Trey Woodard, right, played football when his father James, left, was his coach at Natchez High School. Now the Woodards are both offensive line coaches, but for different teams in the Miss-Lou. The father and son will go head to head today when Ferriday and Natchez play at Natchez. (Lauren Wood \ The Natchez Democrat)

Like father, like son: Woodard duo to coach on opposite ends as NHS hosts Ferriday

Published 12:01am Saturday, September 1, 2012

NATCHEZ — Ferriday High School assistant coach James Woodard won’t be able to see his son on the opposing sideline tonight at Natchez High School.

That’s because Trey Woodard, NHS’s offensive coordinator, will be calling plays from the booth as the Trojans take on the Bulldogs at 7:30 p.m.

All the better for James, who said he’s not about to outthink his son if the two make it a contest on the sidelines.

“I just can’t get into the mental game with him, because I’ll lose,” James said.

James said he’s gone against his son too many times and knows better than to try to get into a chess match with Trey.

“I always try to use brute force and speed — I’m old-fashioned — and he always beats me,” James said. “When we have our games against each other, whoever gets the last pin wins.”

Tonight’s game will be a homecoming of sorts for James, who was offensive line coach at NHS in 1993 under then-head coach Tom Williams. And his son got to experience firsthand his father’s coaching philosophy.

“I was a senior (that year),” Trey said.

“And I made him play for me,” James interjected.

The younger Woodard played center for NHS in 1993, and James said he was definitely tougher on Trey than he was the rest of his players.

“I expected him to know stuff before he was supposed to,” James said. “He lived with me, so he was supposed to know it.”

Trey said he only got into it with his dad once, though he didn’t remember exactly which game it was that season.

“He kept putting me in and out because he was wondering whether or not I was hurt,” Trey said. “I told him I was fine and to stop pulling me in and out, and he told me, ‘Stop yelling at me, I’m your dad.’”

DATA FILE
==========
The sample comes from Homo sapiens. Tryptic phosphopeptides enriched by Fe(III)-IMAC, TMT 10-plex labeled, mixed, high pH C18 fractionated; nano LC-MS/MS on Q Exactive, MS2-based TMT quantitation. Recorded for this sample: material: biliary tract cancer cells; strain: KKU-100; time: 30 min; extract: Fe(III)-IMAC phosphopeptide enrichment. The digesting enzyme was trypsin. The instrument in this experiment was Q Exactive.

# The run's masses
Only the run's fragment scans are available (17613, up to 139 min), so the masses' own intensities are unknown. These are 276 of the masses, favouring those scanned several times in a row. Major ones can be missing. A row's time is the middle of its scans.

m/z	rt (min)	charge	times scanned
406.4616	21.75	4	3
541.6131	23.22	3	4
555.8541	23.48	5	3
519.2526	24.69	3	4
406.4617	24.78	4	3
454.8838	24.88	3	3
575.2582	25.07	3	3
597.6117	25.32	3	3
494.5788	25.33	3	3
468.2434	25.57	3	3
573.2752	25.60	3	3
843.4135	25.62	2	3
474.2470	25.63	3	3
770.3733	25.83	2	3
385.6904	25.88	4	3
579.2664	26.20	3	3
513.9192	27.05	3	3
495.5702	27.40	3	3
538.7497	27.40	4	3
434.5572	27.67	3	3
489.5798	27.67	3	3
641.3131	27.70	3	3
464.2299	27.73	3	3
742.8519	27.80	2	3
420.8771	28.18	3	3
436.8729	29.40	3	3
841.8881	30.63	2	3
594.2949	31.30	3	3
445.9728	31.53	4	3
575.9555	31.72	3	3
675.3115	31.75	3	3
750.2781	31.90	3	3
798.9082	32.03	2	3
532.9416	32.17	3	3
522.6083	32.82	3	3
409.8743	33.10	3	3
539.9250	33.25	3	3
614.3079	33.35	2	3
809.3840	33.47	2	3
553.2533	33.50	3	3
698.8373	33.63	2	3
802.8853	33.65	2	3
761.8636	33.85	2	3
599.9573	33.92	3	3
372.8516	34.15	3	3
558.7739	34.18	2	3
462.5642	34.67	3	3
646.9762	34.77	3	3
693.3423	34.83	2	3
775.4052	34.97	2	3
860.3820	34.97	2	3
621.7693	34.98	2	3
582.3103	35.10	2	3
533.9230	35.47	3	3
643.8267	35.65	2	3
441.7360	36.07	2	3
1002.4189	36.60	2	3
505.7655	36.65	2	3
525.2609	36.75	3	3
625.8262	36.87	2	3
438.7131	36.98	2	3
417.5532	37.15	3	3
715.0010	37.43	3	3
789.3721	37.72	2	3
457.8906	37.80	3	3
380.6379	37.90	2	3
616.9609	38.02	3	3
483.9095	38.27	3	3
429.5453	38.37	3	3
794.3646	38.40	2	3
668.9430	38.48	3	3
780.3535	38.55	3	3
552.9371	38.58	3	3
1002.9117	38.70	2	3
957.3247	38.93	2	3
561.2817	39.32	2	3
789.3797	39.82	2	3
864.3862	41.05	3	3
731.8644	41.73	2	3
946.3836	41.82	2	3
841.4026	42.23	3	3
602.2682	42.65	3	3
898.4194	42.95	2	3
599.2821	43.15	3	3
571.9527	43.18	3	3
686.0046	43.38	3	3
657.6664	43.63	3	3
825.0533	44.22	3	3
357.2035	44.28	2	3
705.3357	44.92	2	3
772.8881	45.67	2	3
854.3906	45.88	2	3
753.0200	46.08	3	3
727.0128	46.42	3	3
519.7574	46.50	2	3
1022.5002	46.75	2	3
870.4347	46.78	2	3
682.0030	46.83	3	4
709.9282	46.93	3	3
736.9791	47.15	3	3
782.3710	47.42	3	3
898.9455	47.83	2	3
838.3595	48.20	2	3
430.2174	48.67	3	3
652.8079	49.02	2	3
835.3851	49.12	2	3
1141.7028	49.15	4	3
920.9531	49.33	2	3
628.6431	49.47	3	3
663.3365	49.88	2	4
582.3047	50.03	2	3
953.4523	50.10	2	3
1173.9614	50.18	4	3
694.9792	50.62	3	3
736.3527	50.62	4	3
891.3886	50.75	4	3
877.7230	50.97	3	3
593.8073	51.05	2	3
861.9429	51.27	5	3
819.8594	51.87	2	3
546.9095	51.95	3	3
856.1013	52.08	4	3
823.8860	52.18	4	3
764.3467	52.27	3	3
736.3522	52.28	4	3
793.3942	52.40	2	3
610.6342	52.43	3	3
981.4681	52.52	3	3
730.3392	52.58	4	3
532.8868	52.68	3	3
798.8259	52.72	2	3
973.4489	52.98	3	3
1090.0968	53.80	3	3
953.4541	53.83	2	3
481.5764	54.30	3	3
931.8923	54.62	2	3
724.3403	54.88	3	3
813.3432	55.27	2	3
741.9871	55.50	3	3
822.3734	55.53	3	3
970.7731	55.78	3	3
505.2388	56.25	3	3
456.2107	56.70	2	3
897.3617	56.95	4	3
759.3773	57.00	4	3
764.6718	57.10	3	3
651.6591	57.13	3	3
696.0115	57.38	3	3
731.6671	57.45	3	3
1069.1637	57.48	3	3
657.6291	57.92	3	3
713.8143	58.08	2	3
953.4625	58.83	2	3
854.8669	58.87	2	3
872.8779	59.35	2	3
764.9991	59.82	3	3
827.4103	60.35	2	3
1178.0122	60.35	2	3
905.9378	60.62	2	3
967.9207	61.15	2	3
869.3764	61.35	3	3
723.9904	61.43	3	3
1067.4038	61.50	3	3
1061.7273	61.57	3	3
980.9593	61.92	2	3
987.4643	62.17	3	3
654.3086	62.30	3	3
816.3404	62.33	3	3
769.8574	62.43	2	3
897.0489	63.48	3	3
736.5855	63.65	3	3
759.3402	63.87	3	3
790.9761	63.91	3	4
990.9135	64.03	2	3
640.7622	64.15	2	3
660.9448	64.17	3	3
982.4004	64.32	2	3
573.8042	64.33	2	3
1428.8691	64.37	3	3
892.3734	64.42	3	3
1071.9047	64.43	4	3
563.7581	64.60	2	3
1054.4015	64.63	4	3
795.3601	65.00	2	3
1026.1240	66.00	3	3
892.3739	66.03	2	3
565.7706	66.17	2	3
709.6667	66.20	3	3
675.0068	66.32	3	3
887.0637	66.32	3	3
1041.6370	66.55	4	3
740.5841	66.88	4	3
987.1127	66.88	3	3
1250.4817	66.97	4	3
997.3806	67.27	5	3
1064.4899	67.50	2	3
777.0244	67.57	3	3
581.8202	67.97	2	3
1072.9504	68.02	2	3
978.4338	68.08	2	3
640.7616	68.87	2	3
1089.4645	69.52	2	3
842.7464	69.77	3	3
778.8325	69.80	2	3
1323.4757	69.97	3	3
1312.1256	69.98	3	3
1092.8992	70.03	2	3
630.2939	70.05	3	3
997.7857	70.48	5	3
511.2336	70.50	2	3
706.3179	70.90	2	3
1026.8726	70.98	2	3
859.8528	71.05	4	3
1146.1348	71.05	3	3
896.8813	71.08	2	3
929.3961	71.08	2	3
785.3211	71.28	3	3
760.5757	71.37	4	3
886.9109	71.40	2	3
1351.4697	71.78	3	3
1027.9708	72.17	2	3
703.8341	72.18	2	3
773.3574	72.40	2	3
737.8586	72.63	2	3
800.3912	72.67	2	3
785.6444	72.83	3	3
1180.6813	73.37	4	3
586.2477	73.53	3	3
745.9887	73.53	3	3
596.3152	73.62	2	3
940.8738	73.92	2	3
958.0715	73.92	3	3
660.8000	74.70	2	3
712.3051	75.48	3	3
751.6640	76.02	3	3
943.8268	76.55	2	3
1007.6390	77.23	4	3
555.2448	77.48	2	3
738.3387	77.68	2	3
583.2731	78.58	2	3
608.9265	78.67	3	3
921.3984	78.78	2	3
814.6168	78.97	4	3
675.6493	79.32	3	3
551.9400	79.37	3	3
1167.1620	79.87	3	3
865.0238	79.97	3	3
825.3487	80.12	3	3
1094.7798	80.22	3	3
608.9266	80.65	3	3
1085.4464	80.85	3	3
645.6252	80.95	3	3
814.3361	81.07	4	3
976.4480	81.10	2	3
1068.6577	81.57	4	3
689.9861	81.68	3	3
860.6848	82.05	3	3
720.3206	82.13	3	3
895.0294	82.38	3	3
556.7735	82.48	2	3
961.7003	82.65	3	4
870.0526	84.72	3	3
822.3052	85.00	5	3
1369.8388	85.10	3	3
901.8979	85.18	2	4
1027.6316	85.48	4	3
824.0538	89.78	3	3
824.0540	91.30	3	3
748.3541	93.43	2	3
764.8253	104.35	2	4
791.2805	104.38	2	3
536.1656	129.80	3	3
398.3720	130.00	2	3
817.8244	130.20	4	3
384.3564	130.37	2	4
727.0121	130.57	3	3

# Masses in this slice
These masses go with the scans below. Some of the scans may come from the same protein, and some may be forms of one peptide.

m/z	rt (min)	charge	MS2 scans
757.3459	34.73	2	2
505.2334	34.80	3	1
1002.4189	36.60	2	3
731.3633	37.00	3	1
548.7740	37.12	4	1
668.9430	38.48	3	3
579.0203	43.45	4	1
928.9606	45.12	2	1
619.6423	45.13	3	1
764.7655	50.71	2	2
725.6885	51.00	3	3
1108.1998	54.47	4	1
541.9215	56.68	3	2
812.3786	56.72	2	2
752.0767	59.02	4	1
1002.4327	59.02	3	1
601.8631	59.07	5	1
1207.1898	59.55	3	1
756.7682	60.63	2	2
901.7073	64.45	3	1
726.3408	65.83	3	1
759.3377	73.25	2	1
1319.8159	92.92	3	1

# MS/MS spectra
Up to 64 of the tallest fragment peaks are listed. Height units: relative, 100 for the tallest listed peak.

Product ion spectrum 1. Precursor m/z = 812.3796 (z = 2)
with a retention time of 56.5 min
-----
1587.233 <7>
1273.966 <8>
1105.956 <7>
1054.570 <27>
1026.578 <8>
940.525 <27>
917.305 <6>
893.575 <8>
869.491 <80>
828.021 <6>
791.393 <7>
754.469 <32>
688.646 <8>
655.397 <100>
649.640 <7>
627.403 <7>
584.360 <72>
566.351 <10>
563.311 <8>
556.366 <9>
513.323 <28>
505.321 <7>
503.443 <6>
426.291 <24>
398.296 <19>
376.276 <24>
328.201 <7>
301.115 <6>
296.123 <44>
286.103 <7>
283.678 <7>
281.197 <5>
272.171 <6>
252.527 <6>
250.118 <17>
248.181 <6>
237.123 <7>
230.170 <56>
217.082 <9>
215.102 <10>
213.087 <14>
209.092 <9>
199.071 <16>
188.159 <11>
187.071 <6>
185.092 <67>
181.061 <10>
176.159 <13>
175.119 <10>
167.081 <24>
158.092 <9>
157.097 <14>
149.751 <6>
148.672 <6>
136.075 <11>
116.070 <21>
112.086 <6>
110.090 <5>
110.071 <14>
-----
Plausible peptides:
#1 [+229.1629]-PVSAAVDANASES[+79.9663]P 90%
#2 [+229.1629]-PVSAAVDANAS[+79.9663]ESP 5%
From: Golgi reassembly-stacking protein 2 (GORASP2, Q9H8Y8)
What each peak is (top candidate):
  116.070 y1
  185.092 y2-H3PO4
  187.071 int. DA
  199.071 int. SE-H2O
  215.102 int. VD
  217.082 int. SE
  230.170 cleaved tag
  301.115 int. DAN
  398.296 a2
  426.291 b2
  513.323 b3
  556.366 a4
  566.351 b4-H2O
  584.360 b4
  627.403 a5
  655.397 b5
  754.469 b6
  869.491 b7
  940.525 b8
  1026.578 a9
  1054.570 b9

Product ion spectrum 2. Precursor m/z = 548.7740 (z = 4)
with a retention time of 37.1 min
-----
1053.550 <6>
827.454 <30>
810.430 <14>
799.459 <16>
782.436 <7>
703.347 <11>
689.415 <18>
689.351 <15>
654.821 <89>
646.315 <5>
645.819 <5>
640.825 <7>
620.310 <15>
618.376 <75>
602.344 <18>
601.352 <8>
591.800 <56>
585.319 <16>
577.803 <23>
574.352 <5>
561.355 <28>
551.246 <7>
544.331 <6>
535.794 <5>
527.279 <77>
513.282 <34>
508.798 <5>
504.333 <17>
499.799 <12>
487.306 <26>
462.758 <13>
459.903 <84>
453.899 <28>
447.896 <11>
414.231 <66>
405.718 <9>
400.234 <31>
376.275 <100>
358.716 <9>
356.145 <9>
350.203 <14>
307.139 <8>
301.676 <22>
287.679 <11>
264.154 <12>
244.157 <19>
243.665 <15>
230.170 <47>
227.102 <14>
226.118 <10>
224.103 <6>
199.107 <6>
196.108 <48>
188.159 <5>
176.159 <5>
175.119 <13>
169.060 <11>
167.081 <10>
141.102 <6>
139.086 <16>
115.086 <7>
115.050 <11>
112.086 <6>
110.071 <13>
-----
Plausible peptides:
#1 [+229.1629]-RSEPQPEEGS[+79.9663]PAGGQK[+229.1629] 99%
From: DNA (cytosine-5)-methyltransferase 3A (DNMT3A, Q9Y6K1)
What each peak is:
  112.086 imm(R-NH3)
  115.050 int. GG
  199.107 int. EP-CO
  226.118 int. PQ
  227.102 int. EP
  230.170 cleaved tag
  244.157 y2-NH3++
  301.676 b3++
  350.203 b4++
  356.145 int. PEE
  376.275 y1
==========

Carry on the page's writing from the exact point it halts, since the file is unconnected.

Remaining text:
James defended his decision, saying he was just worried about his son’s health, and he didn’t want Trey getting seriously injured over a game.

“I’m one of the ones that knows quicker than the other folks, and that comes with time in the business,” James said.

Despite any disagreements they ever had, James said he was still quite proud of Trey.

“I still love him, and I tell him every chance I get,” James said. “I’ve been very, very proud of him. He’s taught me a lot in the last 10 years.”

Trey wasn’t so sure about exactly how much he’s taught his father.

“I don’t think so,” Trey joked.

Despite living in Natchez, James spent the last two seasons commuting to Baker High School to help then-head coach Robert Raines, who was an assistant with James on Williams’ staff at NHS in 1993. After Raines took over as head coach at Amite County High School this year, James said he got a call from Ferriday High School Principal James Davis about coaching in Ferriday.

“It was 83 miles one way (to Baker),” James said. “Coach Davis called me and asked me if I wanted to get off the road.”

After watching his son coach, James said he thinks Trey takes after his father in some ways.

“I think one way he emulates me is that he feels the same about the players as I do, that they’re like sons,” James said.

“Some of them,” Trey jokingly clarified.

After 38 years in the coaching business, James said he’s learned the value of being a father figure to athletes. But Trey said that’s just a sign of his father’s age.

“It’s because you’re old,” Trey said.

That reminded James of how his two young grandchildren don’t pick on their grandfather because Trey instructs them not to.

“The joke is, ‘Why can’t you pick on Paw Paw? Because he’s old,’” James said.

Neither James nor Trey would make any predictions about tonight’s contest.

“The team that plays the best (will win),” Trey said.

“That’s going to be hard to do with no practice in three days,” James said.

Thanks to Tropical Storm Isaac messing up this week’s practice schedule, Trey said the Bulldogs would have to simplify things for tonight.

“One advantage we have is that we’ve played three games,” Trey said. “We know what we’re good at, so we can simplify to those two or three things.”

Since the Trojans will be opening their season tonight, James said not having practice the last few days makes things more difficult for Ferriday.

“We knew we’d have to play a prefect game, and that will be hard,” James said.

James said starting Trojans running back Jarvis Brooks is questionable for tonight’s game with a left foot contusion.

 

  • Anonymous

    This is a SUPER article and definitely a human interest story. Thanks NTZ Democrat. Coach Woodard is one of the best coaches at Natchez High School. He definitely loves the children, and the children love him. I know MY son does. Coach Woodard is a fine example of true love for humankind. When God made Coach Woodard, he molded a replica of ‘for love, for honor, for mankind’, not love for one race. He represents his family very well. The memories that Coach Woodard have grounded in these players will take them through their adulthood, mainly their manhood. Coaching is definitely not for the money because good coaches put their heart, mind, body, and soul, along with numerous hours into developing their players. Above all, they are supporters of academic achievement and accept when parents discuss academics with them. Coach Woodard’s welcoming attitude and inviting smile is a constant reminder that God puts the right people in the right place with the right attitude. Thanks Coach Woodard for all you do for MY son, a fine product of the Natchez Adams PUBLIC School District.